Juneteenth is an annual holiday that celebrates the emancipation of African Americans who were enslaved in the United States. It commemorates the arrival of Union troops to Galveston, Texas, on June 19, 1865, to announce the end of slavery – two and a half years after the Emancipation Proclamation. In 2020, both New York Governor Andrew Cuomo and Hudson Mayor Kamal Johnson formally acknowledged Juneteenth as a State and City holiday. In 2021, President Joe Biden signed into law a bill establishing Juneteenth National Independence Day as a federal holiday.
In 2020, in honor of the 155th Juneteenth, we compiled a list of events and educational resources for those who wish to learn more about and commemorate this celebration of African American freedom. We will continue to update this list annually.
As a new offering for this year, local artist, storyteller, and playwright, Pamila Badila of Diata Diata International Folkloric Theatre, recorded a reading of two stories for children of all ages to enjoy in celebration of Juneteenth.
Hudson’s 2nd Annual Juneteenth Celebration (UPDATE: this event will be held on the rain date of Sunday, June 20) – a day-long, in-person event held on Saturday, June 19 (rain date, Sunday, June 20) at the Henry Hudson Riverfront Park in Hudson celebrating this important holiday and our black community.
#blkfreedom – a virtual commemorative program in honor of Juneteenth, offered in collaboration between America’s Black Holocaust Museum, Amistad Research Center, August Wilson Center for African American Culture, California African American Museum, Charles H. Wright Museum of African American History, Historic Mitchelville Freedom Park, National Civil Rights Museum, National Underground Railroad Freedom Center, and the Northwest African American Museum.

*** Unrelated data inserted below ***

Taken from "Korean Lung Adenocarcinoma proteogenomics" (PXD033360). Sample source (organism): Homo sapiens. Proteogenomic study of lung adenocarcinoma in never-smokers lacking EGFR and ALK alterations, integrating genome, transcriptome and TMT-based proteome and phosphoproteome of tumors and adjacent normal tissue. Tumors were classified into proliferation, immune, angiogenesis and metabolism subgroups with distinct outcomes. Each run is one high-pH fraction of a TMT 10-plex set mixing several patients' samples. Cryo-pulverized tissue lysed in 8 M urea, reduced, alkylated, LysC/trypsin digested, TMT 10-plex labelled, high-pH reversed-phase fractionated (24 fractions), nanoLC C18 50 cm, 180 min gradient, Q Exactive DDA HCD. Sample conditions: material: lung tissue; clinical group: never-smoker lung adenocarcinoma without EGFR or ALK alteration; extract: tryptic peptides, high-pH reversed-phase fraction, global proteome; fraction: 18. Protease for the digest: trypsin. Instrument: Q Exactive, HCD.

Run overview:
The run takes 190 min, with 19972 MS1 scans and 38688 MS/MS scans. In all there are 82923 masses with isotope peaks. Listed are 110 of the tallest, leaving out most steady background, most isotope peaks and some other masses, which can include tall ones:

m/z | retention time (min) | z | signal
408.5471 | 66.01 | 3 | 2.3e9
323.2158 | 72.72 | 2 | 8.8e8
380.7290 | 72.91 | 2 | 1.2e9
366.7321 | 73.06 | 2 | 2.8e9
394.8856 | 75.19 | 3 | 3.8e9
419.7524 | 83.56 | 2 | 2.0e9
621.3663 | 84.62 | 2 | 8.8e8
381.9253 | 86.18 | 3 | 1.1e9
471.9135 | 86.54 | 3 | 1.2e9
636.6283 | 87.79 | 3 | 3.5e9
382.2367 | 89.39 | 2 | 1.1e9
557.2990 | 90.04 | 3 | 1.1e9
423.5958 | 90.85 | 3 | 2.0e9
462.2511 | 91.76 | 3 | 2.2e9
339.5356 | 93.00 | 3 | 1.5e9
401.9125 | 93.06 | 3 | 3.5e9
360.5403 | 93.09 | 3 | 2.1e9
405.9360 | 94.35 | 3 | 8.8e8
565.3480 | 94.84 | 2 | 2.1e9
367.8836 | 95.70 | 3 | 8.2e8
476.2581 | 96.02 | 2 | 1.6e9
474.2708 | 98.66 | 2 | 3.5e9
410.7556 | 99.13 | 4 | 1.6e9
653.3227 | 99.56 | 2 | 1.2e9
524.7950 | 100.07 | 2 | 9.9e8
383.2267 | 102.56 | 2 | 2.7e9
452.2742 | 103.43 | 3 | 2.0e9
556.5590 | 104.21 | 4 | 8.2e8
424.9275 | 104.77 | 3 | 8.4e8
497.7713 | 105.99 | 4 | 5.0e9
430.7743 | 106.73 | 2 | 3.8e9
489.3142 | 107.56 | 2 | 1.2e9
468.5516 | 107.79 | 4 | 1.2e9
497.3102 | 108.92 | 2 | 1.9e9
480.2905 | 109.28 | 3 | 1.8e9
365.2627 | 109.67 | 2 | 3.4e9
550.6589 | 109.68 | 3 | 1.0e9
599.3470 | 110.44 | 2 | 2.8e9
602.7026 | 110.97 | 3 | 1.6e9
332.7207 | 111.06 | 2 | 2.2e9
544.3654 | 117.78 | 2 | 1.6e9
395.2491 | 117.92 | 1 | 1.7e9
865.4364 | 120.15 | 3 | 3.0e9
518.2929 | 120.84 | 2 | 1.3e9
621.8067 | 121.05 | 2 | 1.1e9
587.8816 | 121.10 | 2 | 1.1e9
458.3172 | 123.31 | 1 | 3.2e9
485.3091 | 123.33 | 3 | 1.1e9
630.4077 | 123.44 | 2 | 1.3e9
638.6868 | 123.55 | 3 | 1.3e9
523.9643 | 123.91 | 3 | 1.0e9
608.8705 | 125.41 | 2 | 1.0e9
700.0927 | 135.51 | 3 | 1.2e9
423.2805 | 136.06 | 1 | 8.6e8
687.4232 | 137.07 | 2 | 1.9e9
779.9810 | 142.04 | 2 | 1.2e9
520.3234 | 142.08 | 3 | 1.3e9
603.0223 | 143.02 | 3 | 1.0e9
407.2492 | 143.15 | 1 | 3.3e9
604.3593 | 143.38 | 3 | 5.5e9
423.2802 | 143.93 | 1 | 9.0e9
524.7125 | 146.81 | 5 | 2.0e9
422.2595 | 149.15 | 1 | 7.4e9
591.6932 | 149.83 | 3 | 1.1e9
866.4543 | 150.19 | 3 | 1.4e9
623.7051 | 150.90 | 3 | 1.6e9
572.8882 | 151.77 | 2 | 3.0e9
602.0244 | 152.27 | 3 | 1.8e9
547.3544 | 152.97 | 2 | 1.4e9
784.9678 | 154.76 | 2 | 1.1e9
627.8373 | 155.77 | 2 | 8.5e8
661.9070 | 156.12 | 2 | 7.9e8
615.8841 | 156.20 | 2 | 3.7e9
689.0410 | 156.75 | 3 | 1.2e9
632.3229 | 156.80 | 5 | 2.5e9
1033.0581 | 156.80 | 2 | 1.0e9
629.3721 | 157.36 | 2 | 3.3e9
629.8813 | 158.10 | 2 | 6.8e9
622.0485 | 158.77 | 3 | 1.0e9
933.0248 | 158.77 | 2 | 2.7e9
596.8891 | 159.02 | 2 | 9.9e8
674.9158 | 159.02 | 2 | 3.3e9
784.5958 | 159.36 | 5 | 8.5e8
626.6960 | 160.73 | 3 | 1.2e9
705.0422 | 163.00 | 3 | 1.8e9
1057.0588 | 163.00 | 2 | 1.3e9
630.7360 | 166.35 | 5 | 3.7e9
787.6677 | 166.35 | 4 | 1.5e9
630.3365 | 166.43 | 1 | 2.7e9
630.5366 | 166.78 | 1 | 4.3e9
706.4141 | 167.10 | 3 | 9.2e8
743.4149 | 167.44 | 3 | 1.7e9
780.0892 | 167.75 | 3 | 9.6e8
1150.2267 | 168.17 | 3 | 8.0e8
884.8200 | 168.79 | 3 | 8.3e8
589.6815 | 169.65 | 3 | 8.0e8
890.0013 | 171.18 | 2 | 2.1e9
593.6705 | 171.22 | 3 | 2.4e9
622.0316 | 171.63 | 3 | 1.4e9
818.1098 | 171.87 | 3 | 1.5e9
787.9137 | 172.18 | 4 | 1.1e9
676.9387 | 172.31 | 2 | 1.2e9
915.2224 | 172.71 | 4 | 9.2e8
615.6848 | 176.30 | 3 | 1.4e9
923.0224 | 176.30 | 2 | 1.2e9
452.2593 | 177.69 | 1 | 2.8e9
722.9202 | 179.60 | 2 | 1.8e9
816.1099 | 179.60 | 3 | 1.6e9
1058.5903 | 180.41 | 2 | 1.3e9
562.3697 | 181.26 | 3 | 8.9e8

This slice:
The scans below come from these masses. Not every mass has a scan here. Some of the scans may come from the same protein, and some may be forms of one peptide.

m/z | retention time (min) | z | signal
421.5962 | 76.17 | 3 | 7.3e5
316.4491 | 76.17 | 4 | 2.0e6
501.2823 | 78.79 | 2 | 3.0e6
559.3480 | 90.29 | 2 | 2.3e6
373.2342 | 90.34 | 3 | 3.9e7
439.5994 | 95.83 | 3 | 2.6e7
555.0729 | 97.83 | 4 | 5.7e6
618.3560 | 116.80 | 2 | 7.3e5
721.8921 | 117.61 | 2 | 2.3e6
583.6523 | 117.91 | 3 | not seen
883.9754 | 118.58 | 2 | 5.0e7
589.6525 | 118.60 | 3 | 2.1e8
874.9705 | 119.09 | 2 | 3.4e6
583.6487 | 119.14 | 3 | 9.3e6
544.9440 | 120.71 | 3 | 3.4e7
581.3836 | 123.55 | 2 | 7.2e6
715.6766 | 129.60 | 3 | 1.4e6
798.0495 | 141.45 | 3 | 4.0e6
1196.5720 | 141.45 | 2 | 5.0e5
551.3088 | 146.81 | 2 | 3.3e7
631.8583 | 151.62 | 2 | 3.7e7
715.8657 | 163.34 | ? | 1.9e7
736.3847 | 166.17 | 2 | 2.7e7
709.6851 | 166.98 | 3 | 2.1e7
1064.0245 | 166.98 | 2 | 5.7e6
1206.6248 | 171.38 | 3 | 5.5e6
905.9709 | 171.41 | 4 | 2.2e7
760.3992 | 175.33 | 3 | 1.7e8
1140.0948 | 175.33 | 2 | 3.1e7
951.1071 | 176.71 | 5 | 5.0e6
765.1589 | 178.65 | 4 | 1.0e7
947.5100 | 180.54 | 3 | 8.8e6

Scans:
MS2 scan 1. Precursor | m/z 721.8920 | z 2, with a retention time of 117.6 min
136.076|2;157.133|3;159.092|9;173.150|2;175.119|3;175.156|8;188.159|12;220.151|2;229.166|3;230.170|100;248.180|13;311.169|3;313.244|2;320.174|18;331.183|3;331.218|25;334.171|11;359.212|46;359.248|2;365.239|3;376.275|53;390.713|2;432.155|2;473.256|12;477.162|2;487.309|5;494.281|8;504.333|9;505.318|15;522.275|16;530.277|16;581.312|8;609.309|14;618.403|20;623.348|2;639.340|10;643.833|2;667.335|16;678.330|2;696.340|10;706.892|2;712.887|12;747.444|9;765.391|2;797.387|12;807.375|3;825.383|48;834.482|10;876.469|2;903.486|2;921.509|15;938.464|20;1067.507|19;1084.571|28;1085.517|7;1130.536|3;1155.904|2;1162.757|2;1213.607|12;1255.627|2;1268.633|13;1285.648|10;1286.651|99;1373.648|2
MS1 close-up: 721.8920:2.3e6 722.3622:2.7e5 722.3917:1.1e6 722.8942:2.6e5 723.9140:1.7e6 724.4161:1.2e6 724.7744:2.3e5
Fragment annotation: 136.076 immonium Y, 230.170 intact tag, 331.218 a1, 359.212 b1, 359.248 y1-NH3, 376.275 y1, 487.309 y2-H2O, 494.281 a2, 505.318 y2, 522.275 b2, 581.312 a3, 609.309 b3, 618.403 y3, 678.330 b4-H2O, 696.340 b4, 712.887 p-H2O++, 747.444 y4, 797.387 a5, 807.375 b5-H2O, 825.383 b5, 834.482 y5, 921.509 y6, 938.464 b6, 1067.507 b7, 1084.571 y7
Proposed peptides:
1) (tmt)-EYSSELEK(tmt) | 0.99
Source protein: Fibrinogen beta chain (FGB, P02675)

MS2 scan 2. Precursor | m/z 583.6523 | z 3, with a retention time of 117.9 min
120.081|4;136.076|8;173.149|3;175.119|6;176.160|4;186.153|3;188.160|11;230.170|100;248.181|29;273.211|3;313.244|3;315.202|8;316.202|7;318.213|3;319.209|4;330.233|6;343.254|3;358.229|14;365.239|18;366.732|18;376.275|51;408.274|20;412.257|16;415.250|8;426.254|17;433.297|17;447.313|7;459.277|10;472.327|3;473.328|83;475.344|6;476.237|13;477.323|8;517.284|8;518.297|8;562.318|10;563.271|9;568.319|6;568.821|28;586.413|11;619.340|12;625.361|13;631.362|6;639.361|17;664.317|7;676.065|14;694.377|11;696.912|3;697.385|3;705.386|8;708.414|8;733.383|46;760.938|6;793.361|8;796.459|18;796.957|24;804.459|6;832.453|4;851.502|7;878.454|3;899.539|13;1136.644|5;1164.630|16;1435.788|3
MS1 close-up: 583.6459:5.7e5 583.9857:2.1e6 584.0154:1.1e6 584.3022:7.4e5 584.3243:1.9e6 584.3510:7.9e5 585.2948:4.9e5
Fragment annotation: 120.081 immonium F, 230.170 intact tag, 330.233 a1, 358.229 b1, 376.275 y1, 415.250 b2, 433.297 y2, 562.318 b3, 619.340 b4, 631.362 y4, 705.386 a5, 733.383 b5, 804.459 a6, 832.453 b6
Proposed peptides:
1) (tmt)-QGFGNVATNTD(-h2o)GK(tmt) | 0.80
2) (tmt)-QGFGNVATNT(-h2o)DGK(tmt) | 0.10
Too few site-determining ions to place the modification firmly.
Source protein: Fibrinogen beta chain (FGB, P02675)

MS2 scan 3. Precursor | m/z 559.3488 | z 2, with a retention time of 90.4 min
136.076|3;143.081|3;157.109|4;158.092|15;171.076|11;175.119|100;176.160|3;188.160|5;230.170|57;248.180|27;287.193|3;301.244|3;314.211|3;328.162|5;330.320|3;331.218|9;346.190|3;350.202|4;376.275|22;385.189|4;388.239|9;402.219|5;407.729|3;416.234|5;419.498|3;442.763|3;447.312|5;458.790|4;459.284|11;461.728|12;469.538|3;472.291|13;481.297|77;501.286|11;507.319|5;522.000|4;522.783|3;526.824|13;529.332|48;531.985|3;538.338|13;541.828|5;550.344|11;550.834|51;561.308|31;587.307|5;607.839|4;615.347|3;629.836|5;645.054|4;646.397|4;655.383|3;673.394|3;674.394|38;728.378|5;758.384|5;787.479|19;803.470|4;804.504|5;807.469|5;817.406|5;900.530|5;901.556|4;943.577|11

Schomburg Center Literary Festival: Virtual Edition – a virtual festival taking place over six days with featured authors and books exploring concepts of freedom.
Juneteenth: A Celebration of Resistance – videos and articles discussing the history, significance, and celebration of Juneteenth, from The National Museum of African American History & Culture
Teaching Juneteenth – an educational resource for parents, educators, and other youth-service providers on teaching young people about the hard history surrounding Juneteenth while also empowering them to be advocates for change. From Teaching Tolerance, a project of The Southern Poverty Law Center.
“The Meaning of July Fourth for the Negro” – a famous speech by Frederick Douglass about the paradox of July 4 as Independence Day during slavery; Juneteenth is also known as Black Independence Day.
Explore Juneteenth through our physical and digital collections and online resources. Click here to see what is available through our online catalog.